A combative Trump and his White House brace for first public impeachment hearings

As the public hearings approach, the president’s mood has veered between relishing the fight and seething with anger over the impeachment effort.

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By Shannon Pettypiece, Monica Alba and Hallie Jackson

WASHINGTON — President Donald Trump has long criticized Democrats for conducting the impeachment inquiry behind closed doors. This week, he and his advisers are bracing for impact as those doors are thrown open and the cameras roll on the first public presidential impeachment hearings in over 20 years.

As the hearings on Wednesday have approached, Trump’s mood has veered between relishing the fight and seething with anger as he focuses heavily on his television defenders, according to one person close to the White House.

The White House has been coordinating with House Republicans on a strategy for the hearings in hopes of distancing the president from the witnesses, arguing that none of those testifying had direct knowledge of the president's thinking, and of blocking any witnesses who would have had direct conversations with the president, such as acting chief of staff Mick Mulvaney, from testifying.

Meanwhile, even as the president takes on a string of counterprogramming events that may keep him from reacting to the public hearings in real time, his re-election campaign plans to have a swarm of staffers monitoring the proceedings to help coordinate pushback.

The scheduled testimony that begins Wednesday with that of two career diplomats — William Taylor, the acting U.S. ambassador to Ukraine, and George Kent, the deputy assistant secretary of state for European and Eurasian affairs — is expected to paint a picture of a shadow diplomacy being run by Trump’s personal lawyer Rudy Giuliani.

It is also expected to draw a fairly direct line between the withholding of security aid to Ukraine and the president’s desire to have it investigate former Vice President Joe Biden and his son Hunter, or at least to publicly announce the launch of such a probe.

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While transcripts of previous closed-door testimony featuring those witnesses, as well as testimony from Friday's scheduled witness — former U.S. Ambassador to Ukraine Marie Yovanovitch — have already been released, the impact of live, televised hearings remains unclear.

On Wednesday, as the first witnesses are scheduled to begin testifying, Trump will hold a meeting with Turkish President Recep Tayyip Erdogan at the White House followed by a news conference — largely keeping him away from Twitter and the live play-by-play for a significant stretch of the day.

The meeting itself could also stir up its own controversy. Bipartisan members of Congress had called for Trump to disinvite Erdogan to the White House after a Turkish assault on Syrian Kurds, and are considering stricter sanctions on Turkey.

On Thursday evening, before the second day of testimony, Trump will hold a rally in Louisiana before the state’s runoff election for governor on Saturday, providing an uninterrupted opportunity to counterpunch.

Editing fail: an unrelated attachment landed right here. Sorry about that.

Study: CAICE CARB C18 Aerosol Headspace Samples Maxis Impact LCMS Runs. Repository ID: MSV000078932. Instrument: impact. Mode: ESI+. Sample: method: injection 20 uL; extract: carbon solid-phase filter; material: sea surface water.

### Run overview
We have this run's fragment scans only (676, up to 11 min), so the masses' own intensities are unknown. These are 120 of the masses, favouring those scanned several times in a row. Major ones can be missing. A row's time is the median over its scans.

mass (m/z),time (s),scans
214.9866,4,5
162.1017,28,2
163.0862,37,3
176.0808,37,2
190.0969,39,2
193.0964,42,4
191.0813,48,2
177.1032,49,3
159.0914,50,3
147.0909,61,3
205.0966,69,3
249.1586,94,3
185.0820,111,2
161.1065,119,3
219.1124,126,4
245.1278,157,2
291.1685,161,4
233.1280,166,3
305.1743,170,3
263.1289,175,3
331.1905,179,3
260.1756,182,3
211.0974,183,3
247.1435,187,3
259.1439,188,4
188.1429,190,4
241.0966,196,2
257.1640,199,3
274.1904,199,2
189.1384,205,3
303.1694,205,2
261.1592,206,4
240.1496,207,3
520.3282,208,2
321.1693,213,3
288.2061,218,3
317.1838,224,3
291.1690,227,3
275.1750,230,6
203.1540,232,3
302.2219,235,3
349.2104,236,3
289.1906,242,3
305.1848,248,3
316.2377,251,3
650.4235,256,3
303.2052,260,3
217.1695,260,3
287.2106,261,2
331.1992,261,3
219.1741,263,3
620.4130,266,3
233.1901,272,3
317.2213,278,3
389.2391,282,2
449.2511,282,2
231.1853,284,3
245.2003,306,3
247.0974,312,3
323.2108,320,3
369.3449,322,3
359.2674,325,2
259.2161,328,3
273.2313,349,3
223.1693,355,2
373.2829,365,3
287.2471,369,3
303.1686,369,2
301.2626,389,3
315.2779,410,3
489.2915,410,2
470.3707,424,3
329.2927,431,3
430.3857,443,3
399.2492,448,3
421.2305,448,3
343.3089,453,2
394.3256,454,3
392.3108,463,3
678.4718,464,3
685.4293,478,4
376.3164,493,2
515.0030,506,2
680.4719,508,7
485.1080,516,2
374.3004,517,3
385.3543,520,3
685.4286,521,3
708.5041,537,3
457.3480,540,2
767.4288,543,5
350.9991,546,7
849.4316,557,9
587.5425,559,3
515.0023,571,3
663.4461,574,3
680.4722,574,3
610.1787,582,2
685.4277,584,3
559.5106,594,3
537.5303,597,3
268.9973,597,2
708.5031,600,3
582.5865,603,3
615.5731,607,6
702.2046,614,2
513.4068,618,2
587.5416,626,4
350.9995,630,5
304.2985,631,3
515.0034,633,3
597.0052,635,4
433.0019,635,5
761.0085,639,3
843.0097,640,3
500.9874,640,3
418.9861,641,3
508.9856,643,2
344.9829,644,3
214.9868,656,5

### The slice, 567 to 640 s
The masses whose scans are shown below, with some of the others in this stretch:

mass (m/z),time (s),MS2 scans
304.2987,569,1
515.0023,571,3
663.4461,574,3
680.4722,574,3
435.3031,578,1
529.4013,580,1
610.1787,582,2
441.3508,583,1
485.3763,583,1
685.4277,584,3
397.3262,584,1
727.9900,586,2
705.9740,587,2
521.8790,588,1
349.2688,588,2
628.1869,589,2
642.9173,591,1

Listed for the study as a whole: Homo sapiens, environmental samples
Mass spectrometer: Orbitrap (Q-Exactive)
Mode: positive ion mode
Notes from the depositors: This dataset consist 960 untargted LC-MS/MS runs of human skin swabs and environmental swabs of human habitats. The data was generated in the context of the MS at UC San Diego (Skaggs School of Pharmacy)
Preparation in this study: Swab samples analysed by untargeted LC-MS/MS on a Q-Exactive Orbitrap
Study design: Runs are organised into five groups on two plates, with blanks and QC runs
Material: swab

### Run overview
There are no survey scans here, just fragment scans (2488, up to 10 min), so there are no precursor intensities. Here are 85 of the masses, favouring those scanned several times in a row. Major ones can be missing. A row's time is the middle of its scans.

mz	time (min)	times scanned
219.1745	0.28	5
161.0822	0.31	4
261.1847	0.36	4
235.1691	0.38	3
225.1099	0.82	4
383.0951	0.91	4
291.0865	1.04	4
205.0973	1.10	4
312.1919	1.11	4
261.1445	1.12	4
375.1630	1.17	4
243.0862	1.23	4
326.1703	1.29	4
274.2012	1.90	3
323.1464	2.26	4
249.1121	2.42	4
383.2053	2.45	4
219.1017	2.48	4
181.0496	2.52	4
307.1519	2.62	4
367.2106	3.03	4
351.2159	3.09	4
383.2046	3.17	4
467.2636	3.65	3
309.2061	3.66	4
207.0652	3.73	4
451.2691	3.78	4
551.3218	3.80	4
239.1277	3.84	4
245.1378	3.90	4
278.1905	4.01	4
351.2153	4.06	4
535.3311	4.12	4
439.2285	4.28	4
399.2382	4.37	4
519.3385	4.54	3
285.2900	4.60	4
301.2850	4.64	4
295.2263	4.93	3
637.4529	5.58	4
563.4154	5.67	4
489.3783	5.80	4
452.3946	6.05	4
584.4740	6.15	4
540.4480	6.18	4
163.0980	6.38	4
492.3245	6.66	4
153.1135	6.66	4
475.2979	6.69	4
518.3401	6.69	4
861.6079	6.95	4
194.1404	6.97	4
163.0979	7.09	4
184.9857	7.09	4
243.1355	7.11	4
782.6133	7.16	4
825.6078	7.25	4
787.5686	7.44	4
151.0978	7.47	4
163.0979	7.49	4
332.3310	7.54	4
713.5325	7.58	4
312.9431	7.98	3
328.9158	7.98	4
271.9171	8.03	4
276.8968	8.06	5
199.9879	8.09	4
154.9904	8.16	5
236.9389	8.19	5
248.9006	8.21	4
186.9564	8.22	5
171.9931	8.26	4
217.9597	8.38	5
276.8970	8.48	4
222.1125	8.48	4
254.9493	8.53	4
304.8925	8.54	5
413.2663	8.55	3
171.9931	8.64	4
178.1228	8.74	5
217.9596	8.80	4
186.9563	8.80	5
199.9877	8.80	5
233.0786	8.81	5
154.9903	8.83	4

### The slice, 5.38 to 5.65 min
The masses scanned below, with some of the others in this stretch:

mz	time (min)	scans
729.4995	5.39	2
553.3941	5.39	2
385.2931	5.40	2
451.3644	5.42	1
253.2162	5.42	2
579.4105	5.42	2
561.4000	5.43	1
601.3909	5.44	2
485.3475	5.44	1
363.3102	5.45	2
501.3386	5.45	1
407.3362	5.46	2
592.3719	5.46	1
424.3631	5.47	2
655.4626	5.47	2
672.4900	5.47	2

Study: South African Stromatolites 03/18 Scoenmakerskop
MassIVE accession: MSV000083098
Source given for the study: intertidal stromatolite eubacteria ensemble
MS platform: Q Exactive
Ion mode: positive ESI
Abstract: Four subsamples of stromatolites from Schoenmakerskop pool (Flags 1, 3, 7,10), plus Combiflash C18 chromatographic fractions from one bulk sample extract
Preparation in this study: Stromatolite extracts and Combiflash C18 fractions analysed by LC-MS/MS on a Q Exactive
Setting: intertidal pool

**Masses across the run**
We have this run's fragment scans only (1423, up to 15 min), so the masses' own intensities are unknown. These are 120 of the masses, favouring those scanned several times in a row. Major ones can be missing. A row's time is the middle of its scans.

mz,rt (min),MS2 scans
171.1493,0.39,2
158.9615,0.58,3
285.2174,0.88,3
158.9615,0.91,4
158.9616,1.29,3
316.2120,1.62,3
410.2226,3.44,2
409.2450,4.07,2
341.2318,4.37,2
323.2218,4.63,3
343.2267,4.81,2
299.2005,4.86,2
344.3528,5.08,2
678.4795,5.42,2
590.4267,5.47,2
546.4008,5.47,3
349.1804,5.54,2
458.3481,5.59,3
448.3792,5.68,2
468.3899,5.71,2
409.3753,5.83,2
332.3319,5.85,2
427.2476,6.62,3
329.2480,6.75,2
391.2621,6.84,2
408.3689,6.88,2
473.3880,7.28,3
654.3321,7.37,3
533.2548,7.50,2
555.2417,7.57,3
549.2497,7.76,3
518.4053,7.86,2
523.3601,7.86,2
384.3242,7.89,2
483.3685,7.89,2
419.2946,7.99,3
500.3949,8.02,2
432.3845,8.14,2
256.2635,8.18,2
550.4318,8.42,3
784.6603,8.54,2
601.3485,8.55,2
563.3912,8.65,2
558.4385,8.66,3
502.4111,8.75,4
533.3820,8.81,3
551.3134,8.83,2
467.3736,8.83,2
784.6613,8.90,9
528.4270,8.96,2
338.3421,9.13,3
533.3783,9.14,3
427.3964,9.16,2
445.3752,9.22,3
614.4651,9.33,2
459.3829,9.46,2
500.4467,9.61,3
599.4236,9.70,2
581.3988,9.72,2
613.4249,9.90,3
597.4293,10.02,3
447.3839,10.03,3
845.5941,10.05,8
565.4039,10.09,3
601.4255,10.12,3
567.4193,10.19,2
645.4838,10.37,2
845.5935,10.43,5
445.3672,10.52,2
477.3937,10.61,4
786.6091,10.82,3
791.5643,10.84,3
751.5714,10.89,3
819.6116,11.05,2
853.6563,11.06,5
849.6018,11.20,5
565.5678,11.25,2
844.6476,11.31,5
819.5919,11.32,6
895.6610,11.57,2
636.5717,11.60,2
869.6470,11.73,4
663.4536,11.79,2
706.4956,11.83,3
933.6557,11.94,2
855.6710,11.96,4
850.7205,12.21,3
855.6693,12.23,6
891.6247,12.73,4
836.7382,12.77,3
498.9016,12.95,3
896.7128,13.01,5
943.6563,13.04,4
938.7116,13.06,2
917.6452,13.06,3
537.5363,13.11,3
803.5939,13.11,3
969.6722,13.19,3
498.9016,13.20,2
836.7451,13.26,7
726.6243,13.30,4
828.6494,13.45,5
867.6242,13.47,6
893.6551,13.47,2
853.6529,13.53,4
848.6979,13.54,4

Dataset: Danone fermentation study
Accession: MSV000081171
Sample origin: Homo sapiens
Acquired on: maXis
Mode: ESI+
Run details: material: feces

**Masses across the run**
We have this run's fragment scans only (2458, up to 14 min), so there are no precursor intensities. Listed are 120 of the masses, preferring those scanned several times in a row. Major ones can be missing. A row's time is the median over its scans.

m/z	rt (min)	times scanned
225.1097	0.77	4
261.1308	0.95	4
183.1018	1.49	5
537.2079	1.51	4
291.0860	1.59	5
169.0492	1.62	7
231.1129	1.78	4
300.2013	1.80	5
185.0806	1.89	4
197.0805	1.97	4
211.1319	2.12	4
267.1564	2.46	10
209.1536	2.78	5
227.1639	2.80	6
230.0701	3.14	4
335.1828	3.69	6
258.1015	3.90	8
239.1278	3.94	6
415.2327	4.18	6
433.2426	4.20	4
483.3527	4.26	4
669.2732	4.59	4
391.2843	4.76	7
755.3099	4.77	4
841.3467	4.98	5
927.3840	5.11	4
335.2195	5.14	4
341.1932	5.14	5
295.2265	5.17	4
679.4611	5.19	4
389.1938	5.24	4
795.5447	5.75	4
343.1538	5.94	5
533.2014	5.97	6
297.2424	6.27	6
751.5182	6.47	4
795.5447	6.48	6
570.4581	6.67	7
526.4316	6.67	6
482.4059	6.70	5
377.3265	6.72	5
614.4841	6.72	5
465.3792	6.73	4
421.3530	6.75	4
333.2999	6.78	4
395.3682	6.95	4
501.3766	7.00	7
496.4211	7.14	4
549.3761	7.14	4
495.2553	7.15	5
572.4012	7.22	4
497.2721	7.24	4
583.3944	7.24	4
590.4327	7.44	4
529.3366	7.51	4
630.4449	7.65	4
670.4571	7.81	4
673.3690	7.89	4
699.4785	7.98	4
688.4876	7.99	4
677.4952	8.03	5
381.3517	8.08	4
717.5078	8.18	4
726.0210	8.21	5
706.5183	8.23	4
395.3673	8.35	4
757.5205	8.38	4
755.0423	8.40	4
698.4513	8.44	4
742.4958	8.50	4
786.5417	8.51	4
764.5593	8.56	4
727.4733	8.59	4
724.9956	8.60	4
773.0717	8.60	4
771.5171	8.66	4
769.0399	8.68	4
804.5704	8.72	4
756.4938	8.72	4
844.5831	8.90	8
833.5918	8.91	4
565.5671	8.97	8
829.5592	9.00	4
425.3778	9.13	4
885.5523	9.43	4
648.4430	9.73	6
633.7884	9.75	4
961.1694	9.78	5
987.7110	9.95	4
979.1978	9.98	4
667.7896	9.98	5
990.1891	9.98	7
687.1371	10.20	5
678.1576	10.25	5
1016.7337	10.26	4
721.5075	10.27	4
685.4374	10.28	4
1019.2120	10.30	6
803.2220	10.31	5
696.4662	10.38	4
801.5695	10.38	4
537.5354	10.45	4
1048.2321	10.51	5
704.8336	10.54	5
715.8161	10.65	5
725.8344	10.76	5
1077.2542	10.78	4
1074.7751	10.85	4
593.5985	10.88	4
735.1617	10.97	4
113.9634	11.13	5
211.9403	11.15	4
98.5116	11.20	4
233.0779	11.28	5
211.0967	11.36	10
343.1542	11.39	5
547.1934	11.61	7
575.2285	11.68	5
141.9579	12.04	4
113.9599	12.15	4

Stepping in to assist the White House defense this week will be Trump’s re-election campaign, which plans to have nearly 20 staffers monitoring every word, and every potential viral moment, of the hearings from a screen-filled corner of its Virginia headquarters. The campaign has already prepared many of the talking points they hope will bolster the president’s repeated message that the controversial July call with Ukrainian President Volodymyr Zelenskiy was "perfect."

The campaign is also staffing up its press team ahead of the hearings, adding a new deputy communications director, Ali Pardo, who has years of Hill experience.

Campaign aides also say they expect a fundraising boom for the president’s re-election effort — much as they experienced surrounding major milestones in special counsel Robert Mueller's investigation, and in the days after the impeachment inquiry was first announced.

Republican talking points for Wednesday’s hearing, which circulated Monday night among members of the House committees conducting the Ukraine investigation, showed lawmakers planning to narrow the focus to Trump’s summer call with Zelenskiy, which they will argue included no solid evidence of conditionality or pressure.

They will also argue that the security funds were eventually released without Ukraine publicly stating it would investigate the Bidens — though that funding only got the green light after the whistleblower's complaint was known within the administration, and pressure was put on the White House by members of Congress.

House Republicans have looked to create an additional diversion by way of a list of witnesses that would include both the whistleblower and Hunter Biden, as well as several other individuals not directly involved in U.S. policy toward Ukraine, but related to tangential controversies or favored Trump theories to which Republicans would like to shift the focus.

The president’s television defenders will continue to press the idea that the process has been unfair and argue that Democrats are focusing on impeachment at the expense of other legislative priorities, said an administration official.

“I think it is kind of hard to say this is what you are pursuing instead of lowering my drug prices, instead of getting legislation done to help our infrastructure, instead of passing trade deals,” Marc Short, chief of staff to the vice president, said on Fox Business Network Tuesday morning.

CORRECTION (Nov. 13, 2019, 2:30 p.m. ET): An earlier version of this story incorrectly referred to Fox Business Network as Fox Business News.